If we take the term 'meme' to be an abstract pointer to certain kinds of basic understanding that can be transmitted from person to person, then this topic has been deeply covered by anthropology, sociology, psychology, European social theory, and modern language theory. The entire concept of 'culture' (which has its roots in the 19th century) is based on the idea that worldviews are passed down across generations, changing and resisting change across time. Memetics would only seem novel to someone who has limited their reading to the Anglophone analytic philosophy tradition, carefully excluding the later Wittgenstein and some of APs more critical voices. Granted that I understand why this is. Empiricist philosophy has tried gamely to eliminate subjectivity from its worldview, and thus has avoided any proper study of the human mind; Dawkins is introducing 'mentalist' concepts by framing them in a 'physicalist' analogy to evolution, but Dawkins is not presenting a new concept by any means.

On the other hand if we take the term 'meme' to refer to some actual object — be it cognitive, mental, neurobiological, or whatnot — then Dawkins has left anything resembling science behind and stepped into the realm of speculative fiction. What and where are these 'meme' objects? Can we point at one? Can we slice it out and put it under a microscope? I can reasonably say "I ate six incredible memes before breakfast" and there is not a single thing you can do to tell me I didn't. That's pseudoscience to the core.

I know that the term 'meme' has taken on a life of its own in the popular literature. It's now something like what used to be called an 'ear-worm' (a little bit of music you can't get out of your head), except done in visual media. That's perfectly adequate as popular slang, but is neither a scientific nor philosophical proposition. The main theory hasn't caught on because it's not really saying anything new that isn't better discussed elsewhere (except, as I noted, for Anglophone analytic philosophers, who still don't really want to embrace mentalism in any form and push back against ideas of this sort). Maybe if it develops further it will catch on, but as a theory it is currently too weak to survive the 'evolutionary' competition it presupposes.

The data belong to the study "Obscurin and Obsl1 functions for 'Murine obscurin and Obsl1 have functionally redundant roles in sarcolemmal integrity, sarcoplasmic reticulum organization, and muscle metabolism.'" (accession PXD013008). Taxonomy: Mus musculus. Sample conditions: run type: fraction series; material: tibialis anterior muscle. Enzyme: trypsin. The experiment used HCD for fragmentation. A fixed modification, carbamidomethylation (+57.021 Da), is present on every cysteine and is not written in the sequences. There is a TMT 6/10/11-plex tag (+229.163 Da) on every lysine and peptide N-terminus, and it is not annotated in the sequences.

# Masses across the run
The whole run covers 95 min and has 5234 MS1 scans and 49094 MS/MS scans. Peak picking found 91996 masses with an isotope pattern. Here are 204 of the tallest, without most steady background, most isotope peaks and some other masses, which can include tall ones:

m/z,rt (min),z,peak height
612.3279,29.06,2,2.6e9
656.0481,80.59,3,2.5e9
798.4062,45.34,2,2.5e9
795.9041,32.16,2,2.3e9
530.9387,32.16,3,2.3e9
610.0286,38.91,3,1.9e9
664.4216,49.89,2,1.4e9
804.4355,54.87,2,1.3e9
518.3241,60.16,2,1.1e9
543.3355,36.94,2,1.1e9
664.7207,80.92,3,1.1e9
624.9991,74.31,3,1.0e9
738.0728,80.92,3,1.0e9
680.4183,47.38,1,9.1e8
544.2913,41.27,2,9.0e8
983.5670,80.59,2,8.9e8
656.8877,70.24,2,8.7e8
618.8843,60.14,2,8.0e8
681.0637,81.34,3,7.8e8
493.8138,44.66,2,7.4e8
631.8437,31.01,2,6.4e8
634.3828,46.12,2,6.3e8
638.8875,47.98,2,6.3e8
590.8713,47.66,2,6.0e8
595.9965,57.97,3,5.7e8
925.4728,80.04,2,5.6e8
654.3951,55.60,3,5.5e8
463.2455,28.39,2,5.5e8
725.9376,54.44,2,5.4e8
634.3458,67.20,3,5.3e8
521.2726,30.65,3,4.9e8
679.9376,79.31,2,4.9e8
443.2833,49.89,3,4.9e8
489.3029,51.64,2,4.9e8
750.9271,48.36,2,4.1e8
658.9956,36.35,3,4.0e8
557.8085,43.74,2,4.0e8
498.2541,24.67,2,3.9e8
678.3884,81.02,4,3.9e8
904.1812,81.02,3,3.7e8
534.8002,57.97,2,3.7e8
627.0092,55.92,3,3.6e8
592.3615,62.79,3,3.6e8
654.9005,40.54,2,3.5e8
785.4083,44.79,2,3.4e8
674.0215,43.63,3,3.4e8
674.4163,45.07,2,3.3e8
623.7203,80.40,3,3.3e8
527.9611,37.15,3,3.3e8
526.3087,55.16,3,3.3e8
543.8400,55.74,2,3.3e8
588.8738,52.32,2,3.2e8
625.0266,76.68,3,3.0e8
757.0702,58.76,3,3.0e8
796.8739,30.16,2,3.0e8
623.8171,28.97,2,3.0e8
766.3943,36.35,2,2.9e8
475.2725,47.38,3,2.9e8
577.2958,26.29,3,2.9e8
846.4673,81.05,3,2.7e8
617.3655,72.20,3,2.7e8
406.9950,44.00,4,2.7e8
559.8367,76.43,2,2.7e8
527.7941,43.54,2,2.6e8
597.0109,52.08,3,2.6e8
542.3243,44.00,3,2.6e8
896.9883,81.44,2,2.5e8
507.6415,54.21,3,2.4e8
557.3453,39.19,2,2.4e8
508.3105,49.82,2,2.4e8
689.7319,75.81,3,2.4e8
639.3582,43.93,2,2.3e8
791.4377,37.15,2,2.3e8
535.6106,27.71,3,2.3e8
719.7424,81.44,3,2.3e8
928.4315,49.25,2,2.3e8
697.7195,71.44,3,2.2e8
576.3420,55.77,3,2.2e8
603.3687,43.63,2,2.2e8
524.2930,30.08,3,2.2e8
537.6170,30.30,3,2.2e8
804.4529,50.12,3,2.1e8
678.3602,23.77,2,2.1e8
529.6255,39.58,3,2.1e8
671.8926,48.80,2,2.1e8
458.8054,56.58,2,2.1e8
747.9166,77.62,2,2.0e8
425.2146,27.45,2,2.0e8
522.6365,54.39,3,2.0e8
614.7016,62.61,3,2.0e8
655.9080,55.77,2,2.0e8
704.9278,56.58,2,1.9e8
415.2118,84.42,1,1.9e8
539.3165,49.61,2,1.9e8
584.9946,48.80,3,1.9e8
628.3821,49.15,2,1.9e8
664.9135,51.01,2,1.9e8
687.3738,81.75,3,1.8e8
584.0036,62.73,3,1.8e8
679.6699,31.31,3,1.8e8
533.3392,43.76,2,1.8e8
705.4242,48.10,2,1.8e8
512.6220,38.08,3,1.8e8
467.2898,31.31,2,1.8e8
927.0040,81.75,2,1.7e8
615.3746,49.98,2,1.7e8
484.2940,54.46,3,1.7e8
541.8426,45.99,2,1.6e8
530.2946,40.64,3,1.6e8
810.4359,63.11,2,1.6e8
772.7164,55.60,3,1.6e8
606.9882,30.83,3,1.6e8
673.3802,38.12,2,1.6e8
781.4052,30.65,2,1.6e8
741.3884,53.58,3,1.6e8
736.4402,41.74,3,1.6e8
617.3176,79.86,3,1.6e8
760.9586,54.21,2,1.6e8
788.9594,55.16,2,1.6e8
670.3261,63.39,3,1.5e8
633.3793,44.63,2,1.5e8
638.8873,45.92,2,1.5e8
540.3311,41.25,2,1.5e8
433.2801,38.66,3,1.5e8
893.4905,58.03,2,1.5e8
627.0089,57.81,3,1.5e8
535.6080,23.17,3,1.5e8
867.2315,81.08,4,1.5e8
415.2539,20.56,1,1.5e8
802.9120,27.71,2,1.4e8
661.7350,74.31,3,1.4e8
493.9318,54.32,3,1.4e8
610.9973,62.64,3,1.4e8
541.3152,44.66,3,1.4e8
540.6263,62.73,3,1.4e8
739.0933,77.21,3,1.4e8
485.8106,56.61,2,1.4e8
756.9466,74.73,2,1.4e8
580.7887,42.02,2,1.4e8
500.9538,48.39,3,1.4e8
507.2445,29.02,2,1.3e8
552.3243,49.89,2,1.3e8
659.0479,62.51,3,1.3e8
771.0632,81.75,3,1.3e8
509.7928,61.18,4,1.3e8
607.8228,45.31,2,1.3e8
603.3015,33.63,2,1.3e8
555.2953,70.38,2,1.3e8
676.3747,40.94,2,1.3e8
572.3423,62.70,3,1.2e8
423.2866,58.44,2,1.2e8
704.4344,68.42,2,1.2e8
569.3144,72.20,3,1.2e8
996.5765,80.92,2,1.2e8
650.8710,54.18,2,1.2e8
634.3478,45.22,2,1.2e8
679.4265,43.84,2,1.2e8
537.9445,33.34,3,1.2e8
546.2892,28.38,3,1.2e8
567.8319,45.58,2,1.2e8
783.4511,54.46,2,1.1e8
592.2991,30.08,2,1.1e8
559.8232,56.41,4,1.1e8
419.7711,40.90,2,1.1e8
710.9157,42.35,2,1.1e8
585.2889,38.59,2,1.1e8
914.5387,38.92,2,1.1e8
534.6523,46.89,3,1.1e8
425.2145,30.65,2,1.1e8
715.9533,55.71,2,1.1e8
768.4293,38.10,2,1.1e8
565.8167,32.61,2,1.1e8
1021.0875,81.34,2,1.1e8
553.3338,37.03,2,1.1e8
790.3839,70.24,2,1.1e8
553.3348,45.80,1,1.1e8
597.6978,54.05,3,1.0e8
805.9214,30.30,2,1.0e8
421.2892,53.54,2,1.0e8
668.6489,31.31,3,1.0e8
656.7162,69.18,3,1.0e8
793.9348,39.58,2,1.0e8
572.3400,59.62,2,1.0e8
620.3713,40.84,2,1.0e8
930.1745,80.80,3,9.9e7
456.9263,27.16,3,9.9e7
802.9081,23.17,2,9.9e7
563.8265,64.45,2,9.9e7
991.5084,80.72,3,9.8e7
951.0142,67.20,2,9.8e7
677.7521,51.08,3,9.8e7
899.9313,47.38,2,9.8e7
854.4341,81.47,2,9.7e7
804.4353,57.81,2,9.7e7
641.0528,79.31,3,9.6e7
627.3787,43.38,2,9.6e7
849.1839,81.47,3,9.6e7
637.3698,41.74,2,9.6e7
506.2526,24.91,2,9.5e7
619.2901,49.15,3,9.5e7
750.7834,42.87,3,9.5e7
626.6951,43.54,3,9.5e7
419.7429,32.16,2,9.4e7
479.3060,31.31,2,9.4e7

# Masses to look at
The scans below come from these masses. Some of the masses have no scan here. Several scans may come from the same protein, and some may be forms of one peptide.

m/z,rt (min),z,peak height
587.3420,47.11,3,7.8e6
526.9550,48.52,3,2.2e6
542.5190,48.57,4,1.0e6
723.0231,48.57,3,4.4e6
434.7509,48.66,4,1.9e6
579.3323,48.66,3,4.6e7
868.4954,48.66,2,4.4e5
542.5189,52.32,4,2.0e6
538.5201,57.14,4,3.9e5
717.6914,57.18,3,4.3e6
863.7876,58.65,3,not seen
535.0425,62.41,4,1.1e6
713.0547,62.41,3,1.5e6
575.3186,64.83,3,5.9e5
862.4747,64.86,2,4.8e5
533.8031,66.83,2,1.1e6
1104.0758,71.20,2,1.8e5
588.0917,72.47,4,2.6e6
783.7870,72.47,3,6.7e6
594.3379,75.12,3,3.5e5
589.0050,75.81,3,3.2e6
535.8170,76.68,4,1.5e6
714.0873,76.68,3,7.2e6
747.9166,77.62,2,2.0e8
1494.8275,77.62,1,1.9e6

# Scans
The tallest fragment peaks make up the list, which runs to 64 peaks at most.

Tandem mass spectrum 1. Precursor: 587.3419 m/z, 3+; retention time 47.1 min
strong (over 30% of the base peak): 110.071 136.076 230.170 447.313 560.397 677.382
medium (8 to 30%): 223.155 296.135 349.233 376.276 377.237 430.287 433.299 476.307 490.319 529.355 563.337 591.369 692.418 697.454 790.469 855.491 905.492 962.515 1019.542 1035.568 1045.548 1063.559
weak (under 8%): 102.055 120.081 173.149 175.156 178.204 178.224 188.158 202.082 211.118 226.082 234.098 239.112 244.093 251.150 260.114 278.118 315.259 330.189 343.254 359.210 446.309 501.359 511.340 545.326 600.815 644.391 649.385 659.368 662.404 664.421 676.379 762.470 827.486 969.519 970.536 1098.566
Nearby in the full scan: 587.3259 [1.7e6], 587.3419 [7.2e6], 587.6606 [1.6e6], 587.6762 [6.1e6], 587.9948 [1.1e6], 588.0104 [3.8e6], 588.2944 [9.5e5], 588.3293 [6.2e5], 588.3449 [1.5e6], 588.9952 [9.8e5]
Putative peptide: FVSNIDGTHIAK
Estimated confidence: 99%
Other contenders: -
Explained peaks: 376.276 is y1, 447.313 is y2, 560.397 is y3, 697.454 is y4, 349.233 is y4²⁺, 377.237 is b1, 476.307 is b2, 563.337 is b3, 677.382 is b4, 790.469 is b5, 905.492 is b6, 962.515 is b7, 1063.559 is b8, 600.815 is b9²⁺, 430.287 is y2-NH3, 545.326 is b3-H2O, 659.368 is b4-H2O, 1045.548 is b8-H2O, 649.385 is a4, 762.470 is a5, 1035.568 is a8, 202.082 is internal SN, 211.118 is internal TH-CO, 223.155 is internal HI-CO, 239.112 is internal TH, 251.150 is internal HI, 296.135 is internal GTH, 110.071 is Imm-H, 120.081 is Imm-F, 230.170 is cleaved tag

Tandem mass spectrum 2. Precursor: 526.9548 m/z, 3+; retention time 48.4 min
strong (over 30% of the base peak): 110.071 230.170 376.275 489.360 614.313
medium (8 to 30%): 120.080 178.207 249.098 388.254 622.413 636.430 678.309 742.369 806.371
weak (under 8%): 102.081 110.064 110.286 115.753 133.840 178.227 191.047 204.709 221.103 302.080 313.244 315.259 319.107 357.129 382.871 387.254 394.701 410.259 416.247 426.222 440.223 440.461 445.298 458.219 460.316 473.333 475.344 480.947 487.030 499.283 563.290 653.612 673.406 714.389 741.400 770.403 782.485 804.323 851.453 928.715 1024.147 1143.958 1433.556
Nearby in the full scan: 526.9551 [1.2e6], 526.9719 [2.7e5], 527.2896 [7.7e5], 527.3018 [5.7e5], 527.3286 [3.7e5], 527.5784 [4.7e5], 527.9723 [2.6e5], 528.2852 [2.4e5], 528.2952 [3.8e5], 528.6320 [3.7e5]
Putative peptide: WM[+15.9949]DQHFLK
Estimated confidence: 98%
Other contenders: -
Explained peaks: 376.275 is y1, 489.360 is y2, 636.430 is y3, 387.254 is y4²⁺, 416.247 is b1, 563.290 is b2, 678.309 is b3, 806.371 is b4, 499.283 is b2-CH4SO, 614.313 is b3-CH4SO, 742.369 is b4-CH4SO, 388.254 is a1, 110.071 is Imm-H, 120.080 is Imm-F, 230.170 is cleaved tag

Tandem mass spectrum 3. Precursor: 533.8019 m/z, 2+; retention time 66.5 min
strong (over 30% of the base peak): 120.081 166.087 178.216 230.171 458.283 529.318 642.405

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  • On the basis of this well-composed answer, I'll withdraw my objection. Well met! – J D Mar 28 at 18:24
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    I do not think the dichotomy you make applies here. Physicists have phonons, for example, which are something more distinctive than "pointers to basic understanding", but not "actual objects" either. They are fictional theoretical entities useful in describing condensed matter. Memes are meant to be that for cultural evolution. Correspondingly, I do not think that the problem with memetics is of a structural sort, as you suggest. It is rather empirical, conceptualization of cultural transmission in terms of memes is distinctive, but did not prove to be as fruitful as phonons (so far). – Conifold Mar 28 at 19:09
  • "this topic has been deeply covered by anthropology, sociology, psychology, European social theory, and modern language theory." which concepts from the above fields are closest to the idea of a meme? – X10D Mar 29 at 10:44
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    whats the definition of 'analytical definition'? – X10D Mar 29 at 22:00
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    The common link is transmission, local adaptation and persistence of behaviors, skills and technologies via replication and mutation. Dawkins's original hypothesis of discrete replicators (memes) as the mechanism turned out to be wrong, but the more sophisticated models that came out of researching it reproduce some meme-like effects. Indeed, the demise of memetics in the early 2000-s was due to it producing definitive enough models that could be refuted and amended. I found Henrich's discussion, p. 131-2 illuminating – Conifold Mar 30 at 17:24